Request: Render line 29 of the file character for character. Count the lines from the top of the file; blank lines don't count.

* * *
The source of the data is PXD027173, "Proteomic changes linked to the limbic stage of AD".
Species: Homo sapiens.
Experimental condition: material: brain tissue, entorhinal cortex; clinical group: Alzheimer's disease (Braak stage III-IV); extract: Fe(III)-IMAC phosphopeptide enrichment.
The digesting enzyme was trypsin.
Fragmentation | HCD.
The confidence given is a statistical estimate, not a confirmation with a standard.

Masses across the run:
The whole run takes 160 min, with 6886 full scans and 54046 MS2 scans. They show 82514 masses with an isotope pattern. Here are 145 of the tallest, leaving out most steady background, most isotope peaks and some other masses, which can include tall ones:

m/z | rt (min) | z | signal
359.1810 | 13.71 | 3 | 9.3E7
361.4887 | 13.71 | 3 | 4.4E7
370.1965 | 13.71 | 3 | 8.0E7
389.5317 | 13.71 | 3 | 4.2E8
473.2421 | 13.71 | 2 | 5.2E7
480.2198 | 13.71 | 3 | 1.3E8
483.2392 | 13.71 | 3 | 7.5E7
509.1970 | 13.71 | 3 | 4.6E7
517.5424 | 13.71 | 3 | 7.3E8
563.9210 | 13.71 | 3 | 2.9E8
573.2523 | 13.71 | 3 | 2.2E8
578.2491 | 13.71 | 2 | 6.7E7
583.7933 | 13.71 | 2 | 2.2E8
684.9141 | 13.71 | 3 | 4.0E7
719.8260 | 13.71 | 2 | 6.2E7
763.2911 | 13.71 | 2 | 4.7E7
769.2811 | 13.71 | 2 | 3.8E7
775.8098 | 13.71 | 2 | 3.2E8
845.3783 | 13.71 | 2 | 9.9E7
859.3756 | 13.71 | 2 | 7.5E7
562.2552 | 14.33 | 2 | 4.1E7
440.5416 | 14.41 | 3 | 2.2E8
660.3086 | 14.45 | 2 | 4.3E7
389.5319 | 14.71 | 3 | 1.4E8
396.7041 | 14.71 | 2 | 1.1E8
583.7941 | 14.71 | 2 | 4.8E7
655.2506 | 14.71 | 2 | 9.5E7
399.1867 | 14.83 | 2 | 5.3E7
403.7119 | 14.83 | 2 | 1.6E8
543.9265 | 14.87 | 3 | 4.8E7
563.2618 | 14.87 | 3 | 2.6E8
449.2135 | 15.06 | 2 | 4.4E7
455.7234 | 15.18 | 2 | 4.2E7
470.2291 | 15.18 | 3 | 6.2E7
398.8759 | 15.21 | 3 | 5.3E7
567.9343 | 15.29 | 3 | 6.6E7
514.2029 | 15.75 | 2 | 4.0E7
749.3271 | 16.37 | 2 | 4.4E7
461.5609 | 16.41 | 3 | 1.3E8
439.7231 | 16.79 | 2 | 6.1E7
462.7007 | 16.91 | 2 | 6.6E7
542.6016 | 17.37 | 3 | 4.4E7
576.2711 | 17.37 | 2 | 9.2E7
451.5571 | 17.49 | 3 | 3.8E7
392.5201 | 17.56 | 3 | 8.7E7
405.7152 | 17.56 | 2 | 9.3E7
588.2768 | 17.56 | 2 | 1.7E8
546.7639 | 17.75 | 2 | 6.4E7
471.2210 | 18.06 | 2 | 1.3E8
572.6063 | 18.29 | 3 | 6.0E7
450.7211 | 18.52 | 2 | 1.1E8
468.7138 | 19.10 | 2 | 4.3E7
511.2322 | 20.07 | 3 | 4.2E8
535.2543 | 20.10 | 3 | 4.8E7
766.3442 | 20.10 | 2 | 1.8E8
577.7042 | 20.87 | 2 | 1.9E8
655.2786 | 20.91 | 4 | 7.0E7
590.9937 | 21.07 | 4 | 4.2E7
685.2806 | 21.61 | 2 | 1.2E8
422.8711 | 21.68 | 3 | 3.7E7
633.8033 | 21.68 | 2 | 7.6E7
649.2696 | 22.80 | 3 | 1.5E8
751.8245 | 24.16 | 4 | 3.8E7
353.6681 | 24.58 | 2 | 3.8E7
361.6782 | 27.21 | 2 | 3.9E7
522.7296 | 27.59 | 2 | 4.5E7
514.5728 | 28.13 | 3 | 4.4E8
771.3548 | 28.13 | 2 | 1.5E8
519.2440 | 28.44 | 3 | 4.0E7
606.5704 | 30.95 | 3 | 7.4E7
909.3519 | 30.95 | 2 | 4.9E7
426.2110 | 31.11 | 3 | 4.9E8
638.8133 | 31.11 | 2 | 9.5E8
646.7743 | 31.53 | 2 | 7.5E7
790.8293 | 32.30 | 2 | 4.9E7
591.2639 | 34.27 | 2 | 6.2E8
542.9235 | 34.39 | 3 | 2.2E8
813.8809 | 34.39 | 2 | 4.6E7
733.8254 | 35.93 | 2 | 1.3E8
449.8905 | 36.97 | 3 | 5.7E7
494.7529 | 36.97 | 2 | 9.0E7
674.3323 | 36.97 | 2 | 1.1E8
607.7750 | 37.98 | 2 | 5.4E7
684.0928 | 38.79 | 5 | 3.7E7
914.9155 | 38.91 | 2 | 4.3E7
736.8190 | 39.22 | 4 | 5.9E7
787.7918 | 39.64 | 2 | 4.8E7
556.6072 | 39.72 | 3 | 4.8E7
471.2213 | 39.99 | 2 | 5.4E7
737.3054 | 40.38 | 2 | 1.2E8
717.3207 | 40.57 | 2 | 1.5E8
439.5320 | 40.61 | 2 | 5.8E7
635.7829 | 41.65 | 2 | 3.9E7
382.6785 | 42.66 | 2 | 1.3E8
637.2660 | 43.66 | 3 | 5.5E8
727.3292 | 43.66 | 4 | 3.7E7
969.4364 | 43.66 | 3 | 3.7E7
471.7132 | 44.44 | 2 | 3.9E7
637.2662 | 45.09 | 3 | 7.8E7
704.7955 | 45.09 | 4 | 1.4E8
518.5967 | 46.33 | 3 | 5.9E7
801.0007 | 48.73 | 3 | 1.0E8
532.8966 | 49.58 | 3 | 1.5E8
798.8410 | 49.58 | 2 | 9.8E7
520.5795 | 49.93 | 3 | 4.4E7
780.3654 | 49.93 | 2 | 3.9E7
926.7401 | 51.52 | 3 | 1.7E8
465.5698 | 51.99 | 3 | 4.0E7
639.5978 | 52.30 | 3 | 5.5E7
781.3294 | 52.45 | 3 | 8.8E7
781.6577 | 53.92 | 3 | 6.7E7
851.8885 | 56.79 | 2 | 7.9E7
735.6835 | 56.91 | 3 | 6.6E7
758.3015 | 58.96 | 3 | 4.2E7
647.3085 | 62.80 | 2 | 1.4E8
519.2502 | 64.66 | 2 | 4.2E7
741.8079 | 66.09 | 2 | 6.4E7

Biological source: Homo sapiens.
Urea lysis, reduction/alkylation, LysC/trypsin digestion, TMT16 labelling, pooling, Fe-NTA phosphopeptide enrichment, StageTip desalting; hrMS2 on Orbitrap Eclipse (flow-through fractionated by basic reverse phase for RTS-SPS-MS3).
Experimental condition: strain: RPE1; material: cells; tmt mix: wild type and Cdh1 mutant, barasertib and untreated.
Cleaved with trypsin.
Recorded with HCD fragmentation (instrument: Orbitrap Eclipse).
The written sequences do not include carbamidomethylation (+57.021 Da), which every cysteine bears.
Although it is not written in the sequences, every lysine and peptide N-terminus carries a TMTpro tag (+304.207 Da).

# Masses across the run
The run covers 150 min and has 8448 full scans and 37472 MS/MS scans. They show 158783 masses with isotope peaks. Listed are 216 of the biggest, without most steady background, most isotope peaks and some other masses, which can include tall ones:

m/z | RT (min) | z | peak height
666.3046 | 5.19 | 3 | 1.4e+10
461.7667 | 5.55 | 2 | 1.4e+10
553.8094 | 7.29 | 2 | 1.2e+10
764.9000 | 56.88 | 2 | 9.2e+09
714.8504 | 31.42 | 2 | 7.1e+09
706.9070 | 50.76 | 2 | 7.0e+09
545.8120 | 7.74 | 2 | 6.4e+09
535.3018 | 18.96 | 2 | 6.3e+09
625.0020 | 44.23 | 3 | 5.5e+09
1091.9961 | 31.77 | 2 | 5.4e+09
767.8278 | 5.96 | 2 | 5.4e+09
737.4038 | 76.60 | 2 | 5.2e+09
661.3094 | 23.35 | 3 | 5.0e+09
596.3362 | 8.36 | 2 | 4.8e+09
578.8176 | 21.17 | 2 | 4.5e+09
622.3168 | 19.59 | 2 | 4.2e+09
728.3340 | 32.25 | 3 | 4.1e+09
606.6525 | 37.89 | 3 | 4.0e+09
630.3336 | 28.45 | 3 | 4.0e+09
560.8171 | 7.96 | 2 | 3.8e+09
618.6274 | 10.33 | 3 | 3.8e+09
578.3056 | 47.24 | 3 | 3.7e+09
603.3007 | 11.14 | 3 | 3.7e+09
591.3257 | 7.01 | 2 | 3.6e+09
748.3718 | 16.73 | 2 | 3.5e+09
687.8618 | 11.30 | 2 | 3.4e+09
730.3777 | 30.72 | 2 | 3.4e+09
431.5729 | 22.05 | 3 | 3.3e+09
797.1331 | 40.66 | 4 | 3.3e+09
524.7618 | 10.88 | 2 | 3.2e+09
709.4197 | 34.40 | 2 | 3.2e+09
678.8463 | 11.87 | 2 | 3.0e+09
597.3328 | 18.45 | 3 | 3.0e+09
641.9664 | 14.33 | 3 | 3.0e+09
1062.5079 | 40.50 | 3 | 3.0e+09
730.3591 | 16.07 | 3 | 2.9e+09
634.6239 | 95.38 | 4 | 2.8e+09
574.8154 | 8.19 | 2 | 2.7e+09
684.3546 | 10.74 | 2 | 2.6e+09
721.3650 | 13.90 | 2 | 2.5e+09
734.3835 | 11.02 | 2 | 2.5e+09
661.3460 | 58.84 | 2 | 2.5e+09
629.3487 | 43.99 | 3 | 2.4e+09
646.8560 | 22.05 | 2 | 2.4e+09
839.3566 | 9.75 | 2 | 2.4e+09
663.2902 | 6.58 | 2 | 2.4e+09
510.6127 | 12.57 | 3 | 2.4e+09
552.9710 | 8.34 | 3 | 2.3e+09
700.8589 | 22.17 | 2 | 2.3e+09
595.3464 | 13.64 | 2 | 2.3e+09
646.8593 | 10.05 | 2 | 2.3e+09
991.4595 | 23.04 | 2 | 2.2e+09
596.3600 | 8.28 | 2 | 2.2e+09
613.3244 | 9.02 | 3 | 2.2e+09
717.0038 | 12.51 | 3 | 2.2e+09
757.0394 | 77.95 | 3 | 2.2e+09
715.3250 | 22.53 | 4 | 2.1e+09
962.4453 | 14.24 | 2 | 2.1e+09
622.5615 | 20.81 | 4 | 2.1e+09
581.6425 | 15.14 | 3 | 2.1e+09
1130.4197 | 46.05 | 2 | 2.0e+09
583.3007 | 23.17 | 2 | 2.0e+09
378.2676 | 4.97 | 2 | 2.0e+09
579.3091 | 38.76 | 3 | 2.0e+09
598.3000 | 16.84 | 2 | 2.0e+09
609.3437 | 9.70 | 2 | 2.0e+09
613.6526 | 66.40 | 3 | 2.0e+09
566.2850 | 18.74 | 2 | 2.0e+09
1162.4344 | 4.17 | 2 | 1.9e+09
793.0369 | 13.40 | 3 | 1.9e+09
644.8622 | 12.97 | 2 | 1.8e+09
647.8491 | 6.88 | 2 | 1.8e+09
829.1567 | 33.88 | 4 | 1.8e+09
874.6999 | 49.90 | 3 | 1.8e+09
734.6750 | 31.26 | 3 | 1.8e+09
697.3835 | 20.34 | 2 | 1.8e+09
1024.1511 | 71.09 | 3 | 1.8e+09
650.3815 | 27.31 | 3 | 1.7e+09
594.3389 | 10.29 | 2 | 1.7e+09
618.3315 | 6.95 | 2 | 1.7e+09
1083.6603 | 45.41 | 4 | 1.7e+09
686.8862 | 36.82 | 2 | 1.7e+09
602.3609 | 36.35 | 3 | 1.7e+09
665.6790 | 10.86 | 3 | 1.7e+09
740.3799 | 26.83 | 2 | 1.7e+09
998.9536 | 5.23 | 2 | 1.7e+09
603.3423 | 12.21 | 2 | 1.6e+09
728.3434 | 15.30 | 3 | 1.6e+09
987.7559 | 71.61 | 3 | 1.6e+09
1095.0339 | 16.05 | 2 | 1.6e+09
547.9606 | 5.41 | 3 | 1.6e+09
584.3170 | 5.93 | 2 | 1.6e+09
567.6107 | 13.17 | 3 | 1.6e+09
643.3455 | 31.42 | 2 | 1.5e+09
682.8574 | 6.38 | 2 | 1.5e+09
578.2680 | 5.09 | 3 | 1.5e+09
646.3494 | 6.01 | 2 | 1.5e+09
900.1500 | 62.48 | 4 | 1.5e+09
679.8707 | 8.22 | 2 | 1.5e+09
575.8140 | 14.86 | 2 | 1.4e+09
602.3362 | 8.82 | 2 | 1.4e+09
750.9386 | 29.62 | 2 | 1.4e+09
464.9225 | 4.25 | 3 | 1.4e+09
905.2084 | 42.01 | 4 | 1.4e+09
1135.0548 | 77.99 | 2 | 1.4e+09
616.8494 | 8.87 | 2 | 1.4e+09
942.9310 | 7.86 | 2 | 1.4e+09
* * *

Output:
859.3756 | 13.71 | 2 | 7.5E7